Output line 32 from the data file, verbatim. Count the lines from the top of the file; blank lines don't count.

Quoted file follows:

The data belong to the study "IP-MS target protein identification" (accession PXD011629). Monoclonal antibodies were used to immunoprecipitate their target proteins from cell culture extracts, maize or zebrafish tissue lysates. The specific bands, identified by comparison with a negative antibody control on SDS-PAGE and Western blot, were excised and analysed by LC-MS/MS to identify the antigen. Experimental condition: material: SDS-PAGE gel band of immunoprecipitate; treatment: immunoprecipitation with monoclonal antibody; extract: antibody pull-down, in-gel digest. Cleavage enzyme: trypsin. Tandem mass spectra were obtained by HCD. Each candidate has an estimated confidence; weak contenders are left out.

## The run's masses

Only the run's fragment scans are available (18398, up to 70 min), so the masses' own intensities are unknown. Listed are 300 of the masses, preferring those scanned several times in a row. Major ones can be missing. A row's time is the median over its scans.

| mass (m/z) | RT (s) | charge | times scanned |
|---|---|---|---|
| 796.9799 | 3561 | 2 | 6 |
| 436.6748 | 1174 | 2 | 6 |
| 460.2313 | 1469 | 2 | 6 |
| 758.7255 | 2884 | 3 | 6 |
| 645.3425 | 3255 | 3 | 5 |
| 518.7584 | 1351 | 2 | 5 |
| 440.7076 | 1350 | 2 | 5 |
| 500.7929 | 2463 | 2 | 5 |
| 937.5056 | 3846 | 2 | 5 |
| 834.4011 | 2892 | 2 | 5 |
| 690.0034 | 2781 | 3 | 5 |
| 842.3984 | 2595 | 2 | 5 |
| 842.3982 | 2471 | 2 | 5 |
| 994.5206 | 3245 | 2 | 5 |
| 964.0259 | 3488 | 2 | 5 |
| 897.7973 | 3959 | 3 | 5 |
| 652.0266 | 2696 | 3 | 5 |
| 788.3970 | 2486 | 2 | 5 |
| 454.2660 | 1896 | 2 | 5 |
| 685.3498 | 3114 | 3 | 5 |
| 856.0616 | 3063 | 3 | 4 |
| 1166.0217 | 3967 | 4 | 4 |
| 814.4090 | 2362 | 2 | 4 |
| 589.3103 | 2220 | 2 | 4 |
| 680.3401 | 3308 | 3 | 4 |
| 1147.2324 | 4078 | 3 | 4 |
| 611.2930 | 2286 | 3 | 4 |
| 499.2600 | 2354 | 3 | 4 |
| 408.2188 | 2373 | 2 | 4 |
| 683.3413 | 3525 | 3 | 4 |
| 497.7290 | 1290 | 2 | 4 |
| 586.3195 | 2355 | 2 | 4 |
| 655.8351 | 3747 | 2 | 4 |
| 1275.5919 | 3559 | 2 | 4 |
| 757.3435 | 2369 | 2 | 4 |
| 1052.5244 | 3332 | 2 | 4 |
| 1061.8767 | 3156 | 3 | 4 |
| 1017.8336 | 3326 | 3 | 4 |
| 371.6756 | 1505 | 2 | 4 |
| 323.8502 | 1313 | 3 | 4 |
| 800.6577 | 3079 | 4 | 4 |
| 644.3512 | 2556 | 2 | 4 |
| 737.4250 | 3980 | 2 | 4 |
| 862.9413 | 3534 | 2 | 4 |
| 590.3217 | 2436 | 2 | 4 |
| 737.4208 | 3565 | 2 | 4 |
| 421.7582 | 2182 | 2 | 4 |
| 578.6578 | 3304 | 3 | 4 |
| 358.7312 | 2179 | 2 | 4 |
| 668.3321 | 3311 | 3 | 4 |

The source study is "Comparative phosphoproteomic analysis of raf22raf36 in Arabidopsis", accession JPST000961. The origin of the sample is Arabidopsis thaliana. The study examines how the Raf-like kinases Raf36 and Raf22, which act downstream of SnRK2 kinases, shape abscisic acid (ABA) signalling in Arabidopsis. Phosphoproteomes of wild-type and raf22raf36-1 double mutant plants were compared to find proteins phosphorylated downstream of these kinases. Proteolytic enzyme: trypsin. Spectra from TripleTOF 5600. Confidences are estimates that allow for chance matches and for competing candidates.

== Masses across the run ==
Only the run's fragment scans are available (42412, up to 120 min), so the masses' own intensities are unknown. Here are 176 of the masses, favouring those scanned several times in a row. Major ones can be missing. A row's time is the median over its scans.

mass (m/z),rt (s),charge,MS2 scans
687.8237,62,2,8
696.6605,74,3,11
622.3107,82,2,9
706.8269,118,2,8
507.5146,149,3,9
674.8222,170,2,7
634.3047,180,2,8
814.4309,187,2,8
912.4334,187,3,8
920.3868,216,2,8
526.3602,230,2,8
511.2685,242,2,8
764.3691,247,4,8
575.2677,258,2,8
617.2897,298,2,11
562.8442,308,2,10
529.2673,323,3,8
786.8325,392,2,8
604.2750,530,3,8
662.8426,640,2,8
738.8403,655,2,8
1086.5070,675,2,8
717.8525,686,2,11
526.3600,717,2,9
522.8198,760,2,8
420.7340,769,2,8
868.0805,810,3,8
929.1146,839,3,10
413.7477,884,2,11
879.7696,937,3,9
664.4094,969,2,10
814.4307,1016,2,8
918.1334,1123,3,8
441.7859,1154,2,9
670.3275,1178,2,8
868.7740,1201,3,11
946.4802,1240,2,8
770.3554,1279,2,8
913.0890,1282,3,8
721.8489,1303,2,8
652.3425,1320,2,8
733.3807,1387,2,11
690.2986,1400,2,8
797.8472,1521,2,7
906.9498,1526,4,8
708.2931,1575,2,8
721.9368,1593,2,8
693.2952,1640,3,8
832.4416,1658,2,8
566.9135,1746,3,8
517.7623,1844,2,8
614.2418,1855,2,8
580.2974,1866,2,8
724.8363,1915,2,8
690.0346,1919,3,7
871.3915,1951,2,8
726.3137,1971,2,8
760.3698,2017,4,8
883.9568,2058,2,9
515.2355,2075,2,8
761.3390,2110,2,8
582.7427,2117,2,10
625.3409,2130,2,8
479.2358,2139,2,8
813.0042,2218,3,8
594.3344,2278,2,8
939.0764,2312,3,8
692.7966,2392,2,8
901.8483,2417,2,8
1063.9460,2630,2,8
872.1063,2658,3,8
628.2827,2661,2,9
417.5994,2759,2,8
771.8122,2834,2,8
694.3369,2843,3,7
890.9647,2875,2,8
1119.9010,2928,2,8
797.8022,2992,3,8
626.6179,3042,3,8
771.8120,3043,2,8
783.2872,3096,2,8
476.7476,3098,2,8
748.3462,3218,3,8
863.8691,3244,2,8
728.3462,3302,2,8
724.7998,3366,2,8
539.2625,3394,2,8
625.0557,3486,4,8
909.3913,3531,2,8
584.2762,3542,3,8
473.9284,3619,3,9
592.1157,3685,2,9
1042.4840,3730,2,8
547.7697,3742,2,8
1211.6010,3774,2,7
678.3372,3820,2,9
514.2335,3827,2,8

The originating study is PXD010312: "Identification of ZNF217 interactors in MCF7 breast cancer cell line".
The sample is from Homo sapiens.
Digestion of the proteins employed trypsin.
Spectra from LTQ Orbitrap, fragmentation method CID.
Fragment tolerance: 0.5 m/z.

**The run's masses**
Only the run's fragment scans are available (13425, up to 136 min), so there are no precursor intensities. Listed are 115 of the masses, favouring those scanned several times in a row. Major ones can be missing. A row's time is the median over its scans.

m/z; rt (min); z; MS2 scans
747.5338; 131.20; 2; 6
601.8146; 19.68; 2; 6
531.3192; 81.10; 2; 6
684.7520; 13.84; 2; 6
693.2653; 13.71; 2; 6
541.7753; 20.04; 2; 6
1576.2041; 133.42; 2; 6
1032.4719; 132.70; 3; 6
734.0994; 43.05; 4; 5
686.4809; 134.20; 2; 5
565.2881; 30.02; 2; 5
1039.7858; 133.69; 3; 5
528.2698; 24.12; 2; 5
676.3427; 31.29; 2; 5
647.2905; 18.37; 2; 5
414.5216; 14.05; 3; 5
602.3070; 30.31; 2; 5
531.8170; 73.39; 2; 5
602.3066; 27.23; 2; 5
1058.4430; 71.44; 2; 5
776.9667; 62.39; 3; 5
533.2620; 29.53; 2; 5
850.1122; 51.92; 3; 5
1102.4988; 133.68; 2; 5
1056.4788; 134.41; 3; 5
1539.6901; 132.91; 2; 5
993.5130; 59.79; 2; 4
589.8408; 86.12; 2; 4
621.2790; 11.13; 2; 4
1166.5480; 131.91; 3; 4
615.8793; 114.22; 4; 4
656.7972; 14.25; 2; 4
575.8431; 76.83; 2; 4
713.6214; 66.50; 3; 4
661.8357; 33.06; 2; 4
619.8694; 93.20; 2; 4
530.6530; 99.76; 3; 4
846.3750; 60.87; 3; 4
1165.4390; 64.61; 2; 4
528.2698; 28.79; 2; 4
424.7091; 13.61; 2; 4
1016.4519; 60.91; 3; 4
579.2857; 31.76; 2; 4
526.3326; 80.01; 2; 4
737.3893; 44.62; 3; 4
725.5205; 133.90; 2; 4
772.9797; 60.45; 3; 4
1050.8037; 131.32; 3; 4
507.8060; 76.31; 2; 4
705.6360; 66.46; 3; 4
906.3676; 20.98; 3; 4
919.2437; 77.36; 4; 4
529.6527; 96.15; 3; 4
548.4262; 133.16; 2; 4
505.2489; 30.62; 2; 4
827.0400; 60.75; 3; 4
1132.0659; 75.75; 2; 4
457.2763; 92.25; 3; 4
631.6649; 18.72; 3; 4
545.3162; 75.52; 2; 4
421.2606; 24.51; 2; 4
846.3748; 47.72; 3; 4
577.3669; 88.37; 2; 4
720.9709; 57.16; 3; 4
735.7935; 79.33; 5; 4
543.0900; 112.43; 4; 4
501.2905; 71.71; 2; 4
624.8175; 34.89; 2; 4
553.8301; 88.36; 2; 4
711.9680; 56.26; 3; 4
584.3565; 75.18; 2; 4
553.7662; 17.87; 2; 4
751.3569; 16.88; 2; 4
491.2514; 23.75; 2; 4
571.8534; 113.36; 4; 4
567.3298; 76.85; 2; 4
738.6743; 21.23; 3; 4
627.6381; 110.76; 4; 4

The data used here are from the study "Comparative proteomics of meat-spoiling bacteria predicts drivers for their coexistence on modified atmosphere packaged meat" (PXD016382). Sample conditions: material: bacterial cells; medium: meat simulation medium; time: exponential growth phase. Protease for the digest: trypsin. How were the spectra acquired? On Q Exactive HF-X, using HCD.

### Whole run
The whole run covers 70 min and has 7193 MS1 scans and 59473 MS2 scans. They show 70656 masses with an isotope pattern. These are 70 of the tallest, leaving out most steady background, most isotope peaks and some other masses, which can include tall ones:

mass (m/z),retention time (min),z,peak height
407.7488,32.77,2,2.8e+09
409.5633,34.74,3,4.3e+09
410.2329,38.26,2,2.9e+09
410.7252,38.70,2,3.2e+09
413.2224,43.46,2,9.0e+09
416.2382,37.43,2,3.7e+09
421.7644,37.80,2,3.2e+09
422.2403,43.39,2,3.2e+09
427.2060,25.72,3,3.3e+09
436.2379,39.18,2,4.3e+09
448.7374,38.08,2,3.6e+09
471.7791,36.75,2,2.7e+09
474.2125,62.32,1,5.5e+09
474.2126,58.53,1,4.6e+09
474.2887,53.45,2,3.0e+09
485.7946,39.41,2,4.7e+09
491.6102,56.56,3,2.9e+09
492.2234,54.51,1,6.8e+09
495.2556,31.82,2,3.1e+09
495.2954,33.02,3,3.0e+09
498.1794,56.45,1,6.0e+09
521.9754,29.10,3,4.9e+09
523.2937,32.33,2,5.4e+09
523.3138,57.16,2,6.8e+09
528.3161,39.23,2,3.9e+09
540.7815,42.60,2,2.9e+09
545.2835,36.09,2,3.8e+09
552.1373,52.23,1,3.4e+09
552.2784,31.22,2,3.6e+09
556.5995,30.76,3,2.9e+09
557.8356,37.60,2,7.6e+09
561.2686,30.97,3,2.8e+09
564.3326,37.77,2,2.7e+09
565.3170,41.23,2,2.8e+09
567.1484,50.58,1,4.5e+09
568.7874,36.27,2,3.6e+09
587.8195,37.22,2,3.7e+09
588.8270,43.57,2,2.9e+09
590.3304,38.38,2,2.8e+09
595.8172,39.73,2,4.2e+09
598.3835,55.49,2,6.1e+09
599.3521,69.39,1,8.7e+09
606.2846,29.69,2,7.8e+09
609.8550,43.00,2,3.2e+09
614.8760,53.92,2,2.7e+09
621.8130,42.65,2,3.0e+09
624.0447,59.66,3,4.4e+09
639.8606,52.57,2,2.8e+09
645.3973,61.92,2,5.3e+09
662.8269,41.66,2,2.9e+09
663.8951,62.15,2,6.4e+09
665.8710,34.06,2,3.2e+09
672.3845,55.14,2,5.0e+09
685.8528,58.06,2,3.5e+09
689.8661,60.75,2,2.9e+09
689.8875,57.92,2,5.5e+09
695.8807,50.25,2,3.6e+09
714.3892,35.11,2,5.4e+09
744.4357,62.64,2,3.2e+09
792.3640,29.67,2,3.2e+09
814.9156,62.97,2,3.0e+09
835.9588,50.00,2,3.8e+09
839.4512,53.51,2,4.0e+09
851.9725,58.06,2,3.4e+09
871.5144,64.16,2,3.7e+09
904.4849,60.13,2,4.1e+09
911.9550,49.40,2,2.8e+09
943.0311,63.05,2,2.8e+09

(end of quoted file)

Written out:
| 611.2930 | 2286 | 3 | 4 |